We’re going to need some tools and software to accomplish the switch from JiGon to QMK, so please read the following points attentively to make sure you have everything ready and at hand before starting the actual conversion process.
We’re gonna need these four parts:
- An In-System Programmer (ISP)
- A new bootloader
- Software to flash everything
In-System Programmer (ISP)
In-System Programming is a technique widly used in embedded systems to allow parts (most often microcontrollers) to be programmed while already integrated into a PCB. This technique is build into the MCU1 on a hardware level, so it is indipendent of any software running (or not running). We’re gonna use it to change the bootloader from a leeku specific one, that is not able to start or flash QMK, to a different one that can do just that.
Now, an ISP is not something most people have laying around their home but luckily there are some easy ways to remedy that. The easiest is to go onto your local eBay page and search for “isp programmer”. You should get multiple cheap hits that would all server this purpose. The disadvantage of this is, that most of these are shipped from Asia and you have to wait for a bit to arrive. If you can’t wait - which means you’re probably in the wrong hobby anyways ;) - there are other possibilites though. If you have a Teensy, ProMicro or any Raspberry Pi around, you can easily turn any of those into a temporary ISP. Dependent on which of those you have at hand, choose one of the following descriptions to use it as an ISP:
Teensy and ProMicro
For Teensy and ProMicro the QMK team already has a very good tutorial ready, which I’ll refer you to. Do note that if you choose this route, you’ll only need to follow it until and including The ISP Firmware (now pre-compiled). The rest of the way will be handled by this tutorial.
For Raspberry Pi (any version!) you can use this detailed tutorial from Adafruit to use it as an ISP programmer. The setup and usage of this is a little bit different than the other routes but the end result is the same. Just be sure you know how to transfer the HEX file you want to flash to the Raspberry (or download it there directly).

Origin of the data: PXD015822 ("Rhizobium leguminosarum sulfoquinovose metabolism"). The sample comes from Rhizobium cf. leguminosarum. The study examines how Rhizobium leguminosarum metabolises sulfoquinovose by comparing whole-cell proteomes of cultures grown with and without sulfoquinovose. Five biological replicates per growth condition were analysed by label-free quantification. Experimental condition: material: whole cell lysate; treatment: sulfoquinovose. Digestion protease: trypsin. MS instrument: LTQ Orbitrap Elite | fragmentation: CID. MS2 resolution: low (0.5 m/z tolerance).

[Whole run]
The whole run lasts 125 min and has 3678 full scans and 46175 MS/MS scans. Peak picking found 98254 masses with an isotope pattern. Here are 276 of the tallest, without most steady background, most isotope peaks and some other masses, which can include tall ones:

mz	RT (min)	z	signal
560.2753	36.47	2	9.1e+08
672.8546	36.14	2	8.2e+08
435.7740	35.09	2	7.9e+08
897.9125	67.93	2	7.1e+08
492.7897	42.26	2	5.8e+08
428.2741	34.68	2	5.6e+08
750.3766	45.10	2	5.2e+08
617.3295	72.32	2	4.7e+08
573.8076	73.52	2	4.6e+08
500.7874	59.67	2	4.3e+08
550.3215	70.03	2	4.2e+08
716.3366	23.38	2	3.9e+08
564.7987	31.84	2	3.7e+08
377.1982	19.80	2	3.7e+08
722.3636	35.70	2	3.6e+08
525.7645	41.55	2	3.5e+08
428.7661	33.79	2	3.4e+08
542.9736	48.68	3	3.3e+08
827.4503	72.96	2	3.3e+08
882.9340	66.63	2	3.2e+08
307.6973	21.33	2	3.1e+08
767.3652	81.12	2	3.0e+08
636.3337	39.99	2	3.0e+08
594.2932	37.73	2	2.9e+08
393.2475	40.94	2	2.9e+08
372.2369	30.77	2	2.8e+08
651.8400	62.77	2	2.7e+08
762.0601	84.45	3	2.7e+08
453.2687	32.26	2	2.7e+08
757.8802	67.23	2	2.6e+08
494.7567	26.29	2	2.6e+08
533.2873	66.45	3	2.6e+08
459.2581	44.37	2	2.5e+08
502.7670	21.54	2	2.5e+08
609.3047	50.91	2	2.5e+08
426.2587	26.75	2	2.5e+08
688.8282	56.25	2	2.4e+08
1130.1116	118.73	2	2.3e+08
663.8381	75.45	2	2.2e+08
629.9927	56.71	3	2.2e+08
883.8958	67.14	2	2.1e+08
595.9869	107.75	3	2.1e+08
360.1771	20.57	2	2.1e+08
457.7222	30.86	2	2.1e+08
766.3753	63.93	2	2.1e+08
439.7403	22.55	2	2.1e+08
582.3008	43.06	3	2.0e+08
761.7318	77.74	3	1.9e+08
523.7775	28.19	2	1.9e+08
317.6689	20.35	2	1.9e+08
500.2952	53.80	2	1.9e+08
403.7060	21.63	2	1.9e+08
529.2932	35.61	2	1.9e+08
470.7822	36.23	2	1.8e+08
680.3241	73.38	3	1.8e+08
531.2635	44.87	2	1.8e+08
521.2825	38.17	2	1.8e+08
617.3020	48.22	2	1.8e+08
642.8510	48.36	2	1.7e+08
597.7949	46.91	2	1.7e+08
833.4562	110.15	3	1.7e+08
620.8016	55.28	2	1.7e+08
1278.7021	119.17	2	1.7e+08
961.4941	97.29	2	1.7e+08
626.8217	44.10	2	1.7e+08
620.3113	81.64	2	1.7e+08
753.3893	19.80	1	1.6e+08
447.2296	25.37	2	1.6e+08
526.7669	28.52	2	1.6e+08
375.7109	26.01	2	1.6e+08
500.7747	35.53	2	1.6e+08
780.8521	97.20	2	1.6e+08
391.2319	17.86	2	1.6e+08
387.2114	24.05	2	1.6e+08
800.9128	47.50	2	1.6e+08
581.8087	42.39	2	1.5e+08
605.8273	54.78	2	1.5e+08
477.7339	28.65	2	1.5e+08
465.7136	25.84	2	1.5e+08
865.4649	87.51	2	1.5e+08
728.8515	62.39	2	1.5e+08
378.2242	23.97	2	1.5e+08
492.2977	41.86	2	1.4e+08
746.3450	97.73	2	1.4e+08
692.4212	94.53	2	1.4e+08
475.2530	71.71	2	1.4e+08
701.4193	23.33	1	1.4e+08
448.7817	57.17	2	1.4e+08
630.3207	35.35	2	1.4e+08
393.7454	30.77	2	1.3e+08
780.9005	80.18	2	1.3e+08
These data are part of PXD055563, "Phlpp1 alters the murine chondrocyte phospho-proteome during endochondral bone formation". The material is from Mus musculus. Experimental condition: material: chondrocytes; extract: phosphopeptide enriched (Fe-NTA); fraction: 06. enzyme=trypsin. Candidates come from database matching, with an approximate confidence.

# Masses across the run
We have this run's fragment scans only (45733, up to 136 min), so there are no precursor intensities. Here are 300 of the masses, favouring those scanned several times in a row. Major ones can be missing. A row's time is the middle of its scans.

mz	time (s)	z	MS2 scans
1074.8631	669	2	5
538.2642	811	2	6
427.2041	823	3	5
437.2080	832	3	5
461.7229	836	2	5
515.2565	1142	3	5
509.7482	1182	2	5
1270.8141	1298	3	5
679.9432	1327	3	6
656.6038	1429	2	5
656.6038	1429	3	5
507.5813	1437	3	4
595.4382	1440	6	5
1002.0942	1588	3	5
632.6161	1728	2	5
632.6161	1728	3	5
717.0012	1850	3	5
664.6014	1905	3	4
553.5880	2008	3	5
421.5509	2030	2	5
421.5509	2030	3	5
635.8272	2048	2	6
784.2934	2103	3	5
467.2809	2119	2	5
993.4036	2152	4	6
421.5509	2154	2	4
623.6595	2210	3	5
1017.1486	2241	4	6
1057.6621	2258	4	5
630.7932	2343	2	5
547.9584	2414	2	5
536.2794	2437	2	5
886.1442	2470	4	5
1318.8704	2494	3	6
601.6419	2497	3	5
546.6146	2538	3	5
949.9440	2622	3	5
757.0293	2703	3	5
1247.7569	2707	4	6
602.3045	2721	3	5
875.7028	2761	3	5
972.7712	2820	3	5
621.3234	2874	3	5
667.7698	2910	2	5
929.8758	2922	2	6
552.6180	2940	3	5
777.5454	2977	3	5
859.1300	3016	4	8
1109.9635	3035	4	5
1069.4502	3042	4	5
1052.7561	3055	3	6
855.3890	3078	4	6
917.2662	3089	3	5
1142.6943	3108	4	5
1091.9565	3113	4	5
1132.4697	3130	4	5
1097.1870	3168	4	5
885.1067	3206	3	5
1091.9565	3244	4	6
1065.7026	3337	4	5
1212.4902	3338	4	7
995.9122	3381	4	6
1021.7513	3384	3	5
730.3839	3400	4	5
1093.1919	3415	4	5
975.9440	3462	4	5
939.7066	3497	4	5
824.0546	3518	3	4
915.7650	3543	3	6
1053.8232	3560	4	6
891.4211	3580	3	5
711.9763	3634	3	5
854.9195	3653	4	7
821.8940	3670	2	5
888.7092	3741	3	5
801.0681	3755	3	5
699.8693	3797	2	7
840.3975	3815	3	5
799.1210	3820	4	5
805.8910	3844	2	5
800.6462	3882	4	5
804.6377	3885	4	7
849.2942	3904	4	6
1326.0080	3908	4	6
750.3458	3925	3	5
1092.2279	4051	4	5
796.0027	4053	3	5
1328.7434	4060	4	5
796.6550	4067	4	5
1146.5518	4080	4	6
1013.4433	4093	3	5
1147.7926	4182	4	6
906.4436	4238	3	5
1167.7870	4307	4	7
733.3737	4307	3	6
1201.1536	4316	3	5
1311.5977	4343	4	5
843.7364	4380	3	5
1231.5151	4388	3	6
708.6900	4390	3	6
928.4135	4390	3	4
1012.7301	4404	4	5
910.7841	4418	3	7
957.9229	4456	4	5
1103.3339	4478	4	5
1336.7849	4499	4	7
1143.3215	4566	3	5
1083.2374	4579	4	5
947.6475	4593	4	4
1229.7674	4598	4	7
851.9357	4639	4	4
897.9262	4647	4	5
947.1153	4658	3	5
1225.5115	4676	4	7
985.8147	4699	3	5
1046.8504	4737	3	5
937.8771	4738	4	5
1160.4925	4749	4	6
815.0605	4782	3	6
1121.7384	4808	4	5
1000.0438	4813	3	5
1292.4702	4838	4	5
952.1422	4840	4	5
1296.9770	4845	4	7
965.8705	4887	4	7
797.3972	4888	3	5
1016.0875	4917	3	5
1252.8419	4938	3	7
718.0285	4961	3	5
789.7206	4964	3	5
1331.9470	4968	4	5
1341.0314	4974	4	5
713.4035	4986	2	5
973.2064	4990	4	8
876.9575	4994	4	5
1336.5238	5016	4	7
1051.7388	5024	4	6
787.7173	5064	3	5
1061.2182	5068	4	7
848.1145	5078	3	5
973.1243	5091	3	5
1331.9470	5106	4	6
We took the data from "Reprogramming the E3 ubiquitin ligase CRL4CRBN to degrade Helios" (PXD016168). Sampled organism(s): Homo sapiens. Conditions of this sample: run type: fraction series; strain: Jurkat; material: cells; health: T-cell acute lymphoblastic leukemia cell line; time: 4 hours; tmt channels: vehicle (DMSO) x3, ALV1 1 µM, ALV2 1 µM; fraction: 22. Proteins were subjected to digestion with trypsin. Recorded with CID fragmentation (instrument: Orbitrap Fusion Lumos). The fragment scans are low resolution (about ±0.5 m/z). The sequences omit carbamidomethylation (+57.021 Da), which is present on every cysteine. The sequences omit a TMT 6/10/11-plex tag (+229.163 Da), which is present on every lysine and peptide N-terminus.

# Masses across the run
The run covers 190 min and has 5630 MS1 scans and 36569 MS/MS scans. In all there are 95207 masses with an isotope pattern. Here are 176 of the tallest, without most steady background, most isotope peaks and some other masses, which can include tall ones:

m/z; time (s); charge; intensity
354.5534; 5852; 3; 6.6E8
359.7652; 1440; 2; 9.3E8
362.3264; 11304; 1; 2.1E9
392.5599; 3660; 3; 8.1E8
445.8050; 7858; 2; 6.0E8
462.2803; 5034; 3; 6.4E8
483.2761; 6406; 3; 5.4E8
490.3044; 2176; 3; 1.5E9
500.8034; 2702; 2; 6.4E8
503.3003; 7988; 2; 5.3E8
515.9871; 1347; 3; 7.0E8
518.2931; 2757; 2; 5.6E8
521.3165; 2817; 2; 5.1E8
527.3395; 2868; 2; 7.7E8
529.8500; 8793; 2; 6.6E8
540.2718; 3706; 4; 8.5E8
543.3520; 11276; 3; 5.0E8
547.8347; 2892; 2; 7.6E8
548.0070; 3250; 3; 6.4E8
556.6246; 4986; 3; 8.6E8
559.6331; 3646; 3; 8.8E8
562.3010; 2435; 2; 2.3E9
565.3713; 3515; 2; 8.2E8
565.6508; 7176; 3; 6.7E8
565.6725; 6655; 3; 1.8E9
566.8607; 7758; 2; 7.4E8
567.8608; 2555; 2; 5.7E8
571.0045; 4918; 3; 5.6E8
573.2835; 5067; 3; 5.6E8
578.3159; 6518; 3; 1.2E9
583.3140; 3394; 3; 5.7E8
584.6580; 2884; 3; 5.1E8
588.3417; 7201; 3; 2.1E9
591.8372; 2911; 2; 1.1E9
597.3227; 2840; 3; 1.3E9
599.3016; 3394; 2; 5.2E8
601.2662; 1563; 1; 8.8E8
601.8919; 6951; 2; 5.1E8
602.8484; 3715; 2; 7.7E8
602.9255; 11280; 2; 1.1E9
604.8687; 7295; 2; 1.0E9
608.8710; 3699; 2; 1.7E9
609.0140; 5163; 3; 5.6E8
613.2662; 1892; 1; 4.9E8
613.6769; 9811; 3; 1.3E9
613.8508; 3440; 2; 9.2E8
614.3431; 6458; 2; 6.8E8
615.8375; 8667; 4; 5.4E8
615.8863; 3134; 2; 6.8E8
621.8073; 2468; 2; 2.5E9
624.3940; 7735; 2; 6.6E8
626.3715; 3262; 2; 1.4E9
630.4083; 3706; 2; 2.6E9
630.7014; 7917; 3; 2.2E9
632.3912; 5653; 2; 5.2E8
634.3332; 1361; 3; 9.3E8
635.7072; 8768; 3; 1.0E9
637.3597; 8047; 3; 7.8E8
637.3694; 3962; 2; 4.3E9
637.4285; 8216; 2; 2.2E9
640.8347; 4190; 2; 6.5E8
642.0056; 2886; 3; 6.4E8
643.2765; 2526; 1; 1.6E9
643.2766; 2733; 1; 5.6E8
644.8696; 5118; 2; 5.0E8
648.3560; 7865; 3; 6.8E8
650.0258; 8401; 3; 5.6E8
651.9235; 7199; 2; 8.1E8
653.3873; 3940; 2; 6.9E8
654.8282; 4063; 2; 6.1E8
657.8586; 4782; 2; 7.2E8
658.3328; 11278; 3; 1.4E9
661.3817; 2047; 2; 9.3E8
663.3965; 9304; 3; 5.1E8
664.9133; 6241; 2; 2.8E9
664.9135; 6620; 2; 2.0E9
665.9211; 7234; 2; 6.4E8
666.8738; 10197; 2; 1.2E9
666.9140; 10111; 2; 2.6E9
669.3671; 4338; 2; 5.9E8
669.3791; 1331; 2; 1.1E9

Indipendent of what route you choose, you’re gonna need a few cables to connect your ISP to the keyboard PCB. Luckily these are very easy to get and cheap to boot. Just search for male-female jumper wire on your Amazon, eBay or local electronic parts site. You’ll need five cables but moste packages provide a lot more than that.
If you bought a programmer from eBay, you might already have gotten one with your purchase. If so, check if it ends in pins and not in sockets. If it is the later, you can either just put in some pin headers in there if you have them or get some of the other cables as described in the previous paragraph.
A new bootloader
Bootloaders are the first stage in the bootup process of an MCU. They are used to prepare the chip for running the actual software.2 leeku uses a custom modified version for his JiGon PCBs, which sadly is incompatible with QMK. So we need to bring in a new one. xauser has a description of how to compile a new one in his TMK port, so if you’re interested in these things I recommend you checking it out here.
For anyone who doesn’t want to go through all the trouble, I added a ready made HEX file of the bootloader I did from his description. It’s part of the Git repository we’re gonna check out in the next part of the tutorial.
Software to flash everything
This will be one of the easiest parts of the whole tools section because you can just use the awesome QMK Toolbox for all your flashing needs! This single tool has the capability to flash the bootloader via ISP and after that also flash your QMK image via the usual USB route. Please make sure to read the documentation on ISP flashing and normal flashing available for the tool. Make especially sure that you installed all the necessary drivers linked to in the installation guide.
And with that we have all our tools gathered. Now we only need one more thing before we can start our conversion to QMK. And that’s QMK itself. Or rather, a version of QMK that actually supports the leeku PCBs. How to get that, modify it to your needs and compile it is in the next part.